The Chancellor of the Exchequer, Rishi Sunak, announced yesterday (Monday 27th April) that there...Read more
The Chancellor of the Exchequer will make his Autumn Statement on tax and spending to Parliament on Wednesday 22 November. With a general election expected around a year from now this is likely to be the last Autumn Statement of this Parliament; unless the election is held earlier it will be followed by a full budget in the spring.
Amid encouraging news on the fight against inflation the Countryside Alliance has identified five key priorities that we believe would make the greatest immediate difference for rural communities, helping address the rural premium they still face.
Countryside Alliance research, highlighted in a parliamentary report launched earlier this year, shows that rural households spend almost £800 a year more on fuel than people who live in urban areas, and spend up to 6 pence per litre more for petrol. The cost of petrol is a critical issue facing rural communities.
In 2022 the fuel duty level was cut by 5 pence per litre, ostensibly for one year, but this was later extended until 2024. The Countryside Alliance is clear that the pressure on rural communities’ finances remains. Now is not the time to let the cut lapse, in effect raising fuel duty by 5 pence. We therefore ask that the Chancellor maintains the current level of fuel duty, with the 5 pence cut intact.
Domestic heating oil
As longstanding campaigners in support of people living in homes without a connection to the gas grid, the Countryside Alliance welcomed the Prime Minister’s announcement in September that the mooted ban on like-for-like replacements of oil boilers would be put off until 2035, and homes that could not be reliably heated by other means will not be forced to switch at all. Concerns remain, however, about the affordability of heating oil.
In recognition of the higher costs faced by those who rely on this fuel, we are calling on the Chancellor to use powers returned to the UK following our departure from the EU to reduce the VAT rate on domestic heating oil to zero. We would also like to see a cut in the VAT payable by rural businesses that use the fuel, which (above small quantities) is chargeable at the full rate of 20% since the reduced rate of 5% applies only to domestic properties.
Last month the Government launched two consultations on improving access to broadband in rural areas. One considers changes to the universal service obligation; the other concerns proposals for improving access for properties classified as ‘very hard to reach’.
The consultations set out clear ambitions for delivering the quality broadband infrastructure that we know is essential for rural businesses and homes in the modern day. We are therefore asking the Chancellor to include in the Autumn Statement the finance needed to achieve them.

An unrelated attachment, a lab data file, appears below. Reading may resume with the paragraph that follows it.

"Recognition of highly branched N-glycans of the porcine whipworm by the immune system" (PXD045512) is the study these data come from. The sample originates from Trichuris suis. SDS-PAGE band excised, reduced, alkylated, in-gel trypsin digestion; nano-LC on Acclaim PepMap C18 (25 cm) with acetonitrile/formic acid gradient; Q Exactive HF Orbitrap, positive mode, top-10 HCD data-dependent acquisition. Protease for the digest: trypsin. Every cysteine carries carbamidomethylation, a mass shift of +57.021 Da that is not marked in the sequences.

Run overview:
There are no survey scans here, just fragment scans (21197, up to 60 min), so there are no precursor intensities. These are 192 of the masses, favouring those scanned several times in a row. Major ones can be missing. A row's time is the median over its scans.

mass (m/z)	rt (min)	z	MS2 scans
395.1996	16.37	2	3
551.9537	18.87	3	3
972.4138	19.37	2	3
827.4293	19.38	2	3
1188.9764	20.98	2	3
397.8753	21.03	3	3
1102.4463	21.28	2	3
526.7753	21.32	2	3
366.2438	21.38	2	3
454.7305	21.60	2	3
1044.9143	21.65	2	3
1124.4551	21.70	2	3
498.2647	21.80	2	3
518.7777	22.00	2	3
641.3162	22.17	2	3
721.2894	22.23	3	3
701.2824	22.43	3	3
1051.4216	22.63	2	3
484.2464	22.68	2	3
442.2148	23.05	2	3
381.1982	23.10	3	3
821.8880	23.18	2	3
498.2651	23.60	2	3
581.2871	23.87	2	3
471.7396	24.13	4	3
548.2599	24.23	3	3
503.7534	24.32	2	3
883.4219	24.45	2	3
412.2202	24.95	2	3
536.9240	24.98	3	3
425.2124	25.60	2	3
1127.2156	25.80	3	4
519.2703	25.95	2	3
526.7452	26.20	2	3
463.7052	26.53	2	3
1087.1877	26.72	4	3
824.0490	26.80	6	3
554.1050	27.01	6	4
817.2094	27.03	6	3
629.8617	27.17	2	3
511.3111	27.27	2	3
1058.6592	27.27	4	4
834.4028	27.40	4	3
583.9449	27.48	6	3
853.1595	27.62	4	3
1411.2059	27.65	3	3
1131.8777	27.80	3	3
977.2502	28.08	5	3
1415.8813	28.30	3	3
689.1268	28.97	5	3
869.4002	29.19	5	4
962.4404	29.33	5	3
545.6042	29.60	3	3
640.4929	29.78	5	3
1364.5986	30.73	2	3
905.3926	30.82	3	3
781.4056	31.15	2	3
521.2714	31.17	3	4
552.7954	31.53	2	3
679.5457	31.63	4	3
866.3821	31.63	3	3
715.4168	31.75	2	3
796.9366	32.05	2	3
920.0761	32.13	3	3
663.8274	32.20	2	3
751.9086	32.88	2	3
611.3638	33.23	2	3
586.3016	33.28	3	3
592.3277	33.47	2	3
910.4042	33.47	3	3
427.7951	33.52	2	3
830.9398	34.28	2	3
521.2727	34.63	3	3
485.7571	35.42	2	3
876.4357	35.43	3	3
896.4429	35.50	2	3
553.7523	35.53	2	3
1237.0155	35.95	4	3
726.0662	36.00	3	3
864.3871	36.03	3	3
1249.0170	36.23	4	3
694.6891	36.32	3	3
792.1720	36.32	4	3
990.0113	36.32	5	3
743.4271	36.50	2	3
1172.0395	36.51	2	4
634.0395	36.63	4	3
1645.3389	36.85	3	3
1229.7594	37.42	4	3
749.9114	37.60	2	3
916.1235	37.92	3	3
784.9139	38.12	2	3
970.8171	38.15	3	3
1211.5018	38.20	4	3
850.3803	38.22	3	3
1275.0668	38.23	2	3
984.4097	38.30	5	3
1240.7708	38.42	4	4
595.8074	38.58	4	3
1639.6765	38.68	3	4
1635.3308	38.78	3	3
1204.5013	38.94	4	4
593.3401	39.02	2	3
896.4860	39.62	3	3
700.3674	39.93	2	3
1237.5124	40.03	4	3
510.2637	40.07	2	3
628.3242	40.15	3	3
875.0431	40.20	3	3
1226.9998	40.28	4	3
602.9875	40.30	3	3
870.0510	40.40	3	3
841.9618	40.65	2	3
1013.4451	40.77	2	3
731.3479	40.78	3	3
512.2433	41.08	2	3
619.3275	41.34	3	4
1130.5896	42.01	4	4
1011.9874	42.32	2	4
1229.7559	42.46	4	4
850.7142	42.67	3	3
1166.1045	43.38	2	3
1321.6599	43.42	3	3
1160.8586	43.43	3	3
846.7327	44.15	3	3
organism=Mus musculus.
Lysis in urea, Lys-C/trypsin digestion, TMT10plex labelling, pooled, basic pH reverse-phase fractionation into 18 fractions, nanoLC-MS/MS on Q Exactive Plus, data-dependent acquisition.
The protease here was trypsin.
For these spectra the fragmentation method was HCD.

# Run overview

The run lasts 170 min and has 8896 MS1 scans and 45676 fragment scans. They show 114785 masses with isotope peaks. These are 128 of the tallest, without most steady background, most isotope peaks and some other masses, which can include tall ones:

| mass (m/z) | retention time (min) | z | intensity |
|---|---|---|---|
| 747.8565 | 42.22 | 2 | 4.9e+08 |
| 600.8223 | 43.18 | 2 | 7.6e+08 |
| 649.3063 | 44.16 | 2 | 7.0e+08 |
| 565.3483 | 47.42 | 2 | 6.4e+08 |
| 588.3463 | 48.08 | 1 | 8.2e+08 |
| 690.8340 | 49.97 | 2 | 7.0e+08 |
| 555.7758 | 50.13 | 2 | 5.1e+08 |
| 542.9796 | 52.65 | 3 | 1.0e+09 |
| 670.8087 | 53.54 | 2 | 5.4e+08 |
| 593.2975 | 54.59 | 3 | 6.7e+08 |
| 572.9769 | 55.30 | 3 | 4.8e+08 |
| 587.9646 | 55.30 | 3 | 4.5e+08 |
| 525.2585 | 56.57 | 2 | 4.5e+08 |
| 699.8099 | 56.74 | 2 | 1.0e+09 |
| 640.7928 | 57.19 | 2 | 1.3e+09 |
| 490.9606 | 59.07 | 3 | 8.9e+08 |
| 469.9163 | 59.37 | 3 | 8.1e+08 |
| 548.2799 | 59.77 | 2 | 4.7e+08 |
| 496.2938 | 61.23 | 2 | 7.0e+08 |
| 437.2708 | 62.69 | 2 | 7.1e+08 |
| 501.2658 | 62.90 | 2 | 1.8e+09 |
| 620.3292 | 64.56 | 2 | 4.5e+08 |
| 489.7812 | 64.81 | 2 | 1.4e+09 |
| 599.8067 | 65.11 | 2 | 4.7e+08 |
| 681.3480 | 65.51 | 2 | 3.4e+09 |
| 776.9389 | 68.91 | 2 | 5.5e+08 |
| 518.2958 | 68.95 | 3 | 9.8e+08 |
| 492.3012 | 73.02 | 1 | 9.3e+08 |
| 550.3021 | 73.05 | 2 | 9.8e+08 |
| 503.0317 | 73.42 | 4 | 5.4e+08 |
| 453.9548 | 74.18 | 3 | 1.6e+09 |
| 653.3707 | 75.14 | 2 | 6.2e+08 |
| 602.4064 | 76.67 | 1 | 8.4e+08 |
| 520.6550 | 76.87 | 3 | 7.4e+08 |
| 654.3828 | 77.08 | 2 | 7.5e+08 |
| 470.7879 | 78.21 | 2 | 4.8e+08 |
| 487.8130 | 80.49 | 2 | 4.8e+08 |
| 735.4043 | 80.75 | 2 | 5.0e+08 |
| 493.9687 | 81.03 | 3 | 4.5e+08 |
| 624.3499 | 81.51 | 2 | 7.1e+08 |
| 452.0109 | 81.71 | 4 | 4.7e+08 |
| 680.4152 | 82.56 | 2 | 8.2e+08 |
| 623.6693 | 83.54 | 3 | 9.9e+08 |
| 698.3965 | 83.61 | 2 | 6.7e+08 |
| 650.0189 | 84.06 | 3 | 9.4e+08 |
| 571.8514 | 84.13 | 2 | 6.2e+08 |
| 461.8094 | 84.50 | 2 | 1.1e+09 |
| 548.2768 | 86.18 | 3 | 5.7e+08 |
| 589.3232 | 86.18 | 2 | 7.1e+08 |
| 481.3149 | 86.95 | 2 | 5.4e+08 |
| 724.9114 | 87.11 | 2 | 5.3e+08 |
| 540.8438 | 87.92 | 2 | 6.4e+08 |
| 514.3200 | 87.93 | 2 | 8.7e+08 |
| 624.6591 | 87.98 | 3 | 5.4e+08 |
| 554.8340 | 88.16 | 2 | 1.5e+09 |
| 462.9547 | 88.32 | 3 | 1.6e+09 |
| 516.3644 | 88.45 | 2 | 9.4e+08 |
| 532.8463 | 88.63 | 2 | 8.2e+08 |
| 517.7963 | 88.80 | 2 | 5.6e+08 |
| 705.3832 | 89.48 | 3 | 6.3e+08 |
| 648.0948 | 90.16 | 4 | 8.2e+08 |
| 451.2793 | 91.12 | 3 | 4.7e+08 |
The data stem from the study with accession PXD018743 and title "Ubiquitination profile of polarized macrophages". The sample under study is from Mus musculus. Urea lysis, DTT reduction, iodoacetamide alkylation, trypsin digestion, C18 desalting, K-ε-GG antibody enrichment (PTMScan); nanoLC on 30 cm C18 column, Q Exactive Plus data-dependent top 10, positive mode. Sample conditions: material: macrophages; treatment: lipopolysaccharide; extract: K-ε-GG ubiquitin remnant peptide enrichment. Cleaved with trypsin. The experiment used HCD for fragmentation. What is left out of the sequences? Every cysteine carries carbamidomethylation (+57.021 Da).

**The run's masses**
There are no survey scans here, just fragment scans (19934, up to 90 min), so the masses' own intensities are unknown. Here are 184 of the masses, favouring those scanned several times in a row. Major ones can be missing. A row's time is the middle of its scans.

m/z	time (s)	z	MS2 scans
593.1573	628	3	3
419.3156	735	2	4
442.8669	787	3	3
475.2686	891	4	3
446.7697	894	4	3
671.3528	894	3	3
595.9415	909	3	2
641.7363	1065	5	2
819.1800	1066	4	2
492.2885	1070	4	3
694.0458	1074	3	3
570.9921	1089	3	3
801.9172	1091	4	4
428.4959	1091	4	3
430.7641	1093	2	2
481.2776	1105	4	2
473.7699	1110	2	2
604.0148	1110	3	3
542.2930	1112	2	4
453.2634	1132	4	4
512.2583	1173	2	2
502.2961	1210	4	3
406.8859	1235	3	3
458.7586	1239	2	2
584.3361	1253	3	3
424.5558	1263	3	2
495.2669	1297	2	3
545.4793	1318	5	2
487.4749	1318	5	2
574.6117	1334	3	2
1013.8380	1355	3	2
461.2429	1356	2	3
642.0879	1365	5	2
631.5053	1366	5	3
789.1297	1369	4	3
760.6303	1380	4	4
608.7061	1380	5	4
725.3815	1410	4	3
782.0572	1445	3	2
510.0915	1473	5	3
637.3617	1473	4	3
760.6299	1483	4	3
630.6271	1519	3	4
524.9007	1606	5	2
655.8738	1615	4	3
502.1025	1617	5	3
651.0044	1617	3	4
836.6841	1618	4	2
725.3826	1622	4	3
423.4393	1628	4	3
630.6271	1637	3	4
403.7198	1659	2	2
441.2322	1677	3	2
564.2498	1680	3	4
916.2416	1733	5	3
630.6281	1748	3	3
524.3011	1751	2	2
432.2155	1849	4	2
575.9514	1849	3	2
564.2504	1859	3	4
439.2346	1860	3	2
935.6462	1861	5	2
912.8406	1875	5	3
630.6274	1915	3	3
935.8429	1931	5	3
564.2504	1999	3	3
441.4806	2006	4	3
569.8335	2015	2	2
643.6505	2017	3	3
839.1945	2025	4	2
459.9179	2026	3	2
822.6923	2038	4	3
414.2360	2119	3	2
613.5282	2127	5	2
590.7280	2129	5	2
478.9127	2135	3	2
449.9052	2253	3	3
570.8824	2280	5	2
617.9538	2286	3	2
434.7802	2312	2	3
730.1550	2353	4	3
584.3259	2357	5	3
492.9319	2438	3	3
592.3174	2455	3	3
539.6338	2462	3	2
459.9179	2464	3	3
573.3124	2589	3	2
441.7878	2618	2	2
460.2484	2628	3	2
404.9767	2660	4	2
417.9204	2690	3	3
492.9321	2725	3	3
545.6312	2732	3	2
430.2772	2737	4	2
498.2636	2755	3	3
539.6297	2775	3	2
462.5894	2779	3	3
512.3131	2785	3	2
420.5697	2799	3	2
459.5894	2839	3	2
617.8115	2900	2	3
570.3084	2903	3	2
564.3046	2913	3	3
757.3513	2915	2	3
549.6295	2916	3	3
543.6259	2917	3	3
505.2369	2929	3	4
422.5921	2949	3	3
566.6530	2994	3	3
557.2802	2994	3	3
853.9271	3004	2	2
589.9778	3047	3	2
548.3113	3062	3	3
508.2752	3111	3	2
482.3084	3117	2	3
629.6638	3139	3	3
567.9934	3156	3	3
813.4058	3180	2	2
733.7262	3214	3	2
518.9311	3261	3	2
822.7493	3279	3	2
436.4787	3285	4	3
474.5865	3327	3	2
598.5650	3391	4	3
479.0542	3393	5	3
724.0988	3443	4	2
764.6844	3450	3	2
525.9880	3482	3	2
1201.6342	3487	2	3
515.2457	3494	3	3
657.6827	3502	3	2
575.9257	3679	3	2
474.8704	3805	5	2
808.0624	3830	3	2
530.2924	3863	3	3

Electric vehicle infrastructure
Despite the Prime Minister’s announcement in September that the ban on sales of new petrol and diesel cars and vans would be put off until 2035, the electrification of road transport remains a key element of the Government’s plans to achieve net zero carbon emissions. Achieving this has preconditions: there must be an adequate network of charging points including at people’s homes, and a robust enough electric grid infrastructure to support the additional demand, particularly at peak times such as when people have returned home from work.
The Chancellor should therefore make clear what funding the Government is proposing to make available to fund charging points and the underlying electric grid to ensure that both networks can support the transition while still allowing people who rely on private road transport to use their vehicles as required.
Litter and fly tipping
Excepting large-scale incidents, the investigation and prosecution of littering and fly tipping offences is the responsibility of local authorities. Aside from blighting the landscape and damaging the environment, littering and fly-tipping imposes significant costs on councils, who must clear up fly-tipped waste on public land they control, and landowners such as farmers who must bear those costs when it is dumped on their land. These crimes are penalised through fines, whose maximum levels were increased in July; the Government has also consulted on ringfencing the money raised through fines for councils’ waste enforcement and clean up activities.
There is therefore an opportunity to provide councils with additional funding for the specific purpose of investigating and prosecuting these offences. This would act as seed money, stimulating more upfront investigatory activity that could result in higher, re-investable returns from fines, plus reduced clean up costs thanks to the enhanced deterrence from demonstrating a greater likelihood of offenders being caught.